Between 1841 and 1869, up to 250,000 emigrants followed the California Trail along the Humboldt River to California. in 1846, the Donner Party traveled along this trail and Donner Party teamster, John Snyder was killed in a dispute with wagon master James Reed east of Winnemucca. Reed was banished from the wagon train, but ironically he and his companion made it over the Sierra and led several rescue efforts to save surviving members of his family and others stranded at Donner Lake.
The Applegate Trail was established in 1846. Emigrants using this route turned of the main California Trail at present-day Rye Patch Reservoir to travel west across the Black Rock Desert on their way to Oregon and California. The Nobles Route cut off from the Applegate Trail in 1852 and was later amended in 1854.
Emigrants started their journey from Missouri River towns in late April or early May and generally reached the Humboldt River in the blazing heat of mid-July and August. By this time, many were running low on provisions. Their animals were weary and undernourished and the grass along the river has been grazed out y the preceding emigrant traffic. Many animals perished, and their corpses littered the trail and decomposed in the river. Emigrant s were often forced to abandon their wagons, discard many of their belongings and fashion packs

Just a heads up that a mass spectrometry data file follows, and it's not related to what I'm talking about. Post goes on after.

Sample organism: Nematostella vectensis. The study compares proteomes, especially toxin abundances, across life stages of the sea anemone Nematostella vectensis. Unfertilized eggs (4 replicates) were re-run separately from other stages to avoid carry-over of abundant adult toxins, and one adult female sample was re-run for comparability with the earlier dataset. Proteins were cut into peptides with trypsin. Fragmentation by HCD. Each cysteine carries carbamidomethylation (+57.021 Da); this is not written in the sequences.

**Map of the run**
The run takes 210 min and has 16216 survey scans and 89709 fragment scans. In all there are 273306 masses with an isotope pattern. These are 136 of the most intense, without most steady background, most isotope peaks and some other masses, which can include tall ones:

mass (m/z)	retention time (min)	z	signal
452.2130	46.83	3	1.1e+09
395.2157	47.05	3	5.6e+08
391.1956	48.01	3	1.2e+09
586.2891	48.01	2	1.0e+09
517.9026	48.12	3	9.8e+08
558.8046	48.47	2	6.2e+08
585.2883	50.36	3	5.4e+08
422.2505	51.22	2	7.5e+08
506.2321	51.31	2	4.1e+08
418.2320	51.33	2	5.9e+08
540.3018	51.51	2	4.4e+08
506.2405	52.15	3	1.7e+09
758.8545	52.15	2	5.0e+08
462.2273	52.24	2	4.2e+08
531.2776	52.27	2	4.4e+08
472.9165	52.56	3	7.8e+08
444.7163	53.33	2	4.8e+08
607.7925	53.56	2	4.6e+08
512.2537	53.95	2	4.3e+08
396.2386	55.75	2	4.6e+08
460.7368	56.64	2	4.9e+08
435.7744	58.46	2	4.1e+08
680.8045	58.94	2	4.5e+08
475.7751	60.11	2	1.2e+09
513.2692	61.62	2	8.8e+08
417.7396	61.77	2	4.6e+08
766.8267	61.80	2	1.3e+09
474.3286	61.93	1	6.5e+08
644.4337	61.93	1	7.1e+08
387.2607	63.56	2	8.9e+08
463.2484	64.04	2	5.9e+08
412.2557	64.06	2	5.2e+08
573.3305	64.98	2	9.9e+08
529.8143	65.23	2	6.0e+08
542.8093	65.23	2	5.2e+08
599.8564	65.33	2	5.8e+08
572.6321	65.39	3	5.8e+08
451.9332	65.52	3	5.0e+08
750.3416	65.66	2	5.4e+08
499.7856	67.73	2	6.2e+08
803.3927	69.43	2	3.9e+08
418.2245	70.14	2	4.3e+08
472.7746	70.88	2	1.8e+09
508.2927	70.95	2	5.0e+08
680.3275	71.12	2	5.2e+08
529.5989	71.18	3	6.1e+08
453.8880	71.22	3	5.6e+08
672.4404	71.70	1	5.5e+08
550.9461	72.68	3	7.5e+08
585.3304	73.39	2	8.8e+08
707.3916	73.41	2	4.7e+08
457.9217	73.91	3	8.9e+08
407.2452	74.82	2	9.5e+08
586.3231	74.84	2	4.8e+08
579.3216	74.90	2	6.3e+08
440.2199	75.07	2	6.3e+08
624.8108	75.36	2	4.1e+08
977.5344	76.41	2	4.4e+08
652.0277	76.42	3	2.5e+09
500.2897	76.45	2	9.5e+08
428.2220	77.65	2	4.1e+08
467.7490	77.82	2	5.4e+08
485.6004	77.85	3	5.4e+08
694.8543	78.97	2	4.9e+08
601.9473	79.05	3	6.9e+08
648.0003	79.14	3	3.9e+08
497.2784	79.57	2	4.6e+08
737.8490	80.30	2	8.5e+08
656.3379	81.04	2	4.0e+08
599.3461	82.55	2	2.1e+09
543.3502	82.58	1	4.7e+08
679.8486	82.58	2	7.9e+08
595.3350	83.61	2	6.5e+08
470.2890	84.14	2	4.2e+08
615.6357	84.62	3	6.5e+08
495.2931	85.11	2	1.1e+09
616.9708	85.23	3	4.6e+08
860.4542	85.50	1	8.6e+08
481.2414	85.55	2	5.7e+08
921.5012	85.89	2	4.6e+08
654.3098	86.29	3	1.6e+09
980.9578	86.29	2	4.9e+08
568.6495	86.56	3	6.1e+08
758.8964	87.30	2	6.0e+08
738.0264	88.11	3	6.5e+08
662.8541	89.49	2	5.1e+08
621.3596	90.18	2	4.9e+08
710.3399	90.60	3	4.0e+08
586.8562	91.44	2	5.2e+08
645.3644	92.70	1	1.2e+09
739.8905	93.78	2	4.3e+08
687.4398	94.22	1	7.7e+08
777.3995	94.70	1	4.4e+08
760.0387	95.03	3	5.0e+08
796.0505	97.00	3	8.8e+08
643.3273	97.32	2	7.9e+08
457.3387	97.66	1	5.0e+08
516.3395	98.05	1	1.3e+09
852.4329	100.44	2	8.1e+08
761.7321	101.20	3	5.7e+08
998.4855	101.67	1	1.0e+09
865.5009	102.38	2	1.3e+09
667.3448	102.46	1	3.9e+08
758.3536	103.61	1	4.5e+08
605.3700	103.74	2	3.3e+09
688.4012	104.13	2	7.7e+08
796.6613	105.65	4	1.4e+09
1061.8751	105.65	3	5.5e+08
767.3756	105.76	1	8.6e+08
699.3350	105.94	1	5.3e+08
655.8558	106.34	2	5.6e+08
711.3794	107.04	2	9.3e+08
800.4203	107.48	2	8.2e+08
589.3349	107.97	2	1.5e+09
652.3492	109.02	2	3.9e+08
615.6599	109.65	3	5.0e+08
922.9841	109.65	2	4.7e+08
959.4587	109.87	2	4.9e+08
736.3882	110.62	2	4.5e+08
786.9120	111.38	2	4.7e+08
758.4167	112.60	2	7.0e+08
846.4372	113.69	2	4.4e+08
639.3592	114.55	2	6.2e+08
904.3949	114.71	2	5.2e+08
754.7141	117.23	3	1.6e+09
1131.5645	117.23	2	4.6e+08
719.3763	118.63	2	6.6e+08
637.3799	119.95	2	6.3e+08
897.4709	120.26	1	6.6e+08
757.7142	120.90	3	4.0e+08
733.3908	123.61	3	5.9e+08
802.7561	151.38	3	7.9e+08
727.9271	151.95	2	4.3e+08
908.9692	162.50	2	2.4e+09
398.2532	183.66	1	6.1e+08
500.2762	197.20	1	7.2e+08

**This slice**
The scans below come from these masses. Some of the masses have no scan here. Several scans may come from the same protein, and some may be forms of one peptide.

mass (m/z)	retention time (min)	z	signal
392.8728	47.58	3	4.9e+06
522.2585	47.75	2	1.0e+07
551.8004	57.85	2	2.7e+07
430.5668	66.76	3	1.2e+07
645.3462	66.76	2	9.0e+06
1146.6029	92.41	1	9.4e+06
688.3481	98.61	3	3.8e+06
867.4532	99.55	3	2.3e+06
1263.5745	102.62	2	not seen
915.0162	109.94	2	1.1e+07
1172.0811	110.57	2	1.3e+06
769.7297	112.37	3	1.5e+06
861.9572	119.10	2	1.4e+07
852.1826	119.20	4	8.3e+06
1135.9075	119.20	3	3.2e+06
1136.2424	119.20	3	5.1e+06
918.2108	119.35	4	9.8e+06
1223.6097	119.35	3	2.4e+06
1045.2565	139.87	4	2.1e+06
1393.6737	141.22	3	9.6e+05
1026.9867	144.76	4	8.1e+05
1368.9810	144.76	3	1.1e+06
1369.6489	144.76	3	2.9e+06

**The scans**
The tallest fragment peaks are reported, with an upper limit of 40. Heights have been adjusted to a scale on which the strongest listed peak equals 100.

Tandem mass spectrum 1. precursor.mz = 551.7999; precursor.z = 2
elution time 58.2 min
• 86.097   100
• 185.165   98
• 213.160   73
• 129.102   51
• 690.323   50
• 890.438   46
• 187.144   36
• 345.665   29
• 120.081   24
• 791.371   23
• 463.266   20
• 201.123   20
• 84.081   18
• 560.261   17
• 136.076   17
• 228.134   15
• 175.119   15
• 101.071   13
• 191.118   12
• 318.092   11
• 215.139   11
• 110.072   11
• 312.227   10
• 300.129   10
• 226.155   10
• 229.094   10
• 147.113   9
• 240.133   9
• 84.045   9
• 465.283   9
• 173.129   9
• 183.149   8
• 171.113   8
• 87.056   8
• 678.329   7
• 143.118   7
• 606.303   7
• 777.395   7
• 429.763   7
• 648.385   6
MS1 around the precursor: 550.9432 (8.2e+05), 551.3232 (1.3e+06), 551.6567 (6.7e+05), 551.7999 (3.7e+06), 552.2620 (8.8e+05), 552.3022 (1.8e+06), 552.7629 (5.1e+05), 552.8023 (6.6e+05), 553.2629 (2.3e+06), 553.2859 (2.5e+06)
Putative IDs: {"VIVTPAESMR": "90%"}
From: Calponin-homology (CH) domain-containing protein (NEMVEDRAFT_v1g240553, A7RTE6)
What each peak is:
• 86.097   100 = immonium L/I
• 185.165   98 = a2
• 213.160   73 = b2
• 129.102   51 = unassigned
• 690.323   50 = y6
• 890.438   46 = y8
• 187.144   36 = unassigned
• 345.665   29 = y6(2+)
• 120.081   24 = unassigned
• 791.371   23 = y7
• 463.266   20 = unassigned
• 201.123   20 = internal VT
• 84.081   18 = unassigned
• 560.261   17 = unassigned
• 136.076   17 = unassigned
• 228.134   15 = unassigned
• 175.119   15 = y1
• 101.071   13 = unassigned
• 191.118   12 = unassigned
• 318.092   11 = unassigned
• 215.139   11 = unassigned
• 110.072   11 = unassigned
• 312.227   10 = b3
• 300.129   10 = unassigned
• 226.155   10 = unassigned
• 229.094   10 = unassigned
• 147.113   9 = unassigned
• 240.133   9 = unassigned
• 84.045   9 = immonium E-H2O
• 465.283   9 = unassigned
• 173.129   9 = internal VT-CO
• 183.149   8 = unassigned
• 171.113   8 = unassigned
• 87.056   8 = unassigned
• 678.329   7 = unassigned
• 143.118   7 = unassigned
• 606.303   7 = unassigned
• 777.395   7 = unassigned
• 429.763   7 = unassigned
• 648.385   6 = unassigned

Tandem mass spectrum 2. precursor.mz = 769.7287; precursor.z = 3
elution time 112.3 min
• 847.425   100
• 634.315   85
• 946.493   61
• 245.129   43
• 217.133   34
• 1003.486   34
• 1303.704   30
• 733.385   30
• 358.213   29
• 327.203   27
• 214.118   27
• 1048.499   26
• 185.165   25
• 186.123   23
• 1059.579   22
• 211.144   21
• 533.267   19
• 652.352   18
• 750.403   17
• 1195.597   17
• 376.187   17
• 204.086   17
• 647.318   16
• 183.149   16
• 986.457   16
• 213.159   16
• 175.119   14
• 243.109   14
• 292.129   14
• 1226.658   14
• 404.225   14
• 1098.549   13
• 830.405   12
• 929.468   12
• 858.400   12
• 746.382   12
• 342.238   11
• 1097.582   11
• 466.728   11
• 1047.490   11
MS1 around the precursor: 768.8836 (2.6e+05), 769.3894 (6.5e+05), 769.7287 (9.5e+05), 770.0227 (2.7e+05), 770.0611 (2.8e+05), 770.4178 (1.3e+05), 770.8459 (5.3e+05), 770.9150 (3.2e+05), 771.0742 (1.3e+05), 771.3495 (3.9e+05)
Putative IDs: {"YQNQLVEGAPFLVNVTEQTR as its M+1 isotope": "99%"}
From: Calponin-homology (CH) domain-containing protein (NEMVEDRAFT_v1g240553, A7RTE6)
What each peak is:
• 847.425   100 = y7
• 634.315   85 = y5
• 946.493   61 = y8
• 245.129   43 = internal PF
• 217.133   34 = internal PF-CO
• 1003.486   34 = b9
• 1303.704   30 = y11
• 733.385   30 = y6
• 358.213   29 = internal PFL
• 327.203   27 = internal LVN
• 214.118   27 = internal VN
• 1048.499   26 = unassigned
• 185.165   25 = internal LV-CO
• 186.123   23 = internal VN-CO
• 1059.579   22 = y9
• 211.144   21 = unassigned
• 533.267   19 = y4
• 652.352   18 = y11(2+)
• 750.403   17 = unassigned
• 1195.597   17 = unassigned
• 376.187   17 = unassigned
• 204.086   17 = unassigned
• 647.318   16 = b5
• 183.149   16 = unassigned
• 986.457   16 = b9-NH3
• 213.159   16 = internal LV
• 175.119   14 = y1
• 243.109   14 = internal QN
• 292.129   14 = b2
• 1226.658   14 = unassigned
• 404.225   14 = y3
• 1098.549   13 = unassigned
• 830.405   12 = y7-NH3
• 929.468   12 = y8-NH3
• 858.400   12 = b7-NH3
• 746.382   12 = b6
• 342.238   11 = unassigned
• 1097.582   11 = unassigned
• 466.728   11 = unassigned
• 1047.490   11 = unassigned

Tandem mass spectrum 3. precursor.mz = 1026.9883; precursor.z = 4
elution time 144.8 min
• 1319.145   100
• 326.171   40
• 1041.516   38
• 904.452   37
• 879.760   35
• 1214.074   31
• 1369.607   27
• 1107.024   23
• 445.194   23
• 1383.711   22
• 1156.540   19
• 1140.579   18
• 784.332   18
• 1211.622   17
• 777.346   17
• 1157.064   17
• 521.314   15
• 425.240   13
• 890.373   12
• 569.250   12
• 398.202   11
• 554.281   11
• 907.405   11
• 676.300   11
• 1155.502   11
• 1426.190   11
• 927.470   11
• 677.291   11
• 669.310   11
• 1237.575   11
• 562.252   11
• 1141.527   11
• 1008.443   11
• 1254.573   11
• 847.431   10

to carry the barest of necessities on their own backs or on their animals. Emigrants complained about the Humboldt River in their diaries, as the river they encountered was a far cry from the productive river Native Americans knew prior to the arrival of Euro-Americans.
To the east of present-day Winnemucca, emigrants found vast fields of grass known as "The Island" and camped in a spot known as "Upper Meadows." As early as 1852, whiskey, ginger beer and beef were traded there. By 1863, there was a small settlement near the confluence of the Humboldt and Little Humboldt Rivers called Frenchman's Ford. Emigrants forded the Humboldt River in several places in this area to get better grass.
In the 1860s, the California Trail and associated routes and cutoffs were used to transport freight to regional mines. The completion of the Transcontinental Railroad in 1869 ended most cross-country use of the California Trail, but portions of the trail continued to be used as wagon roads.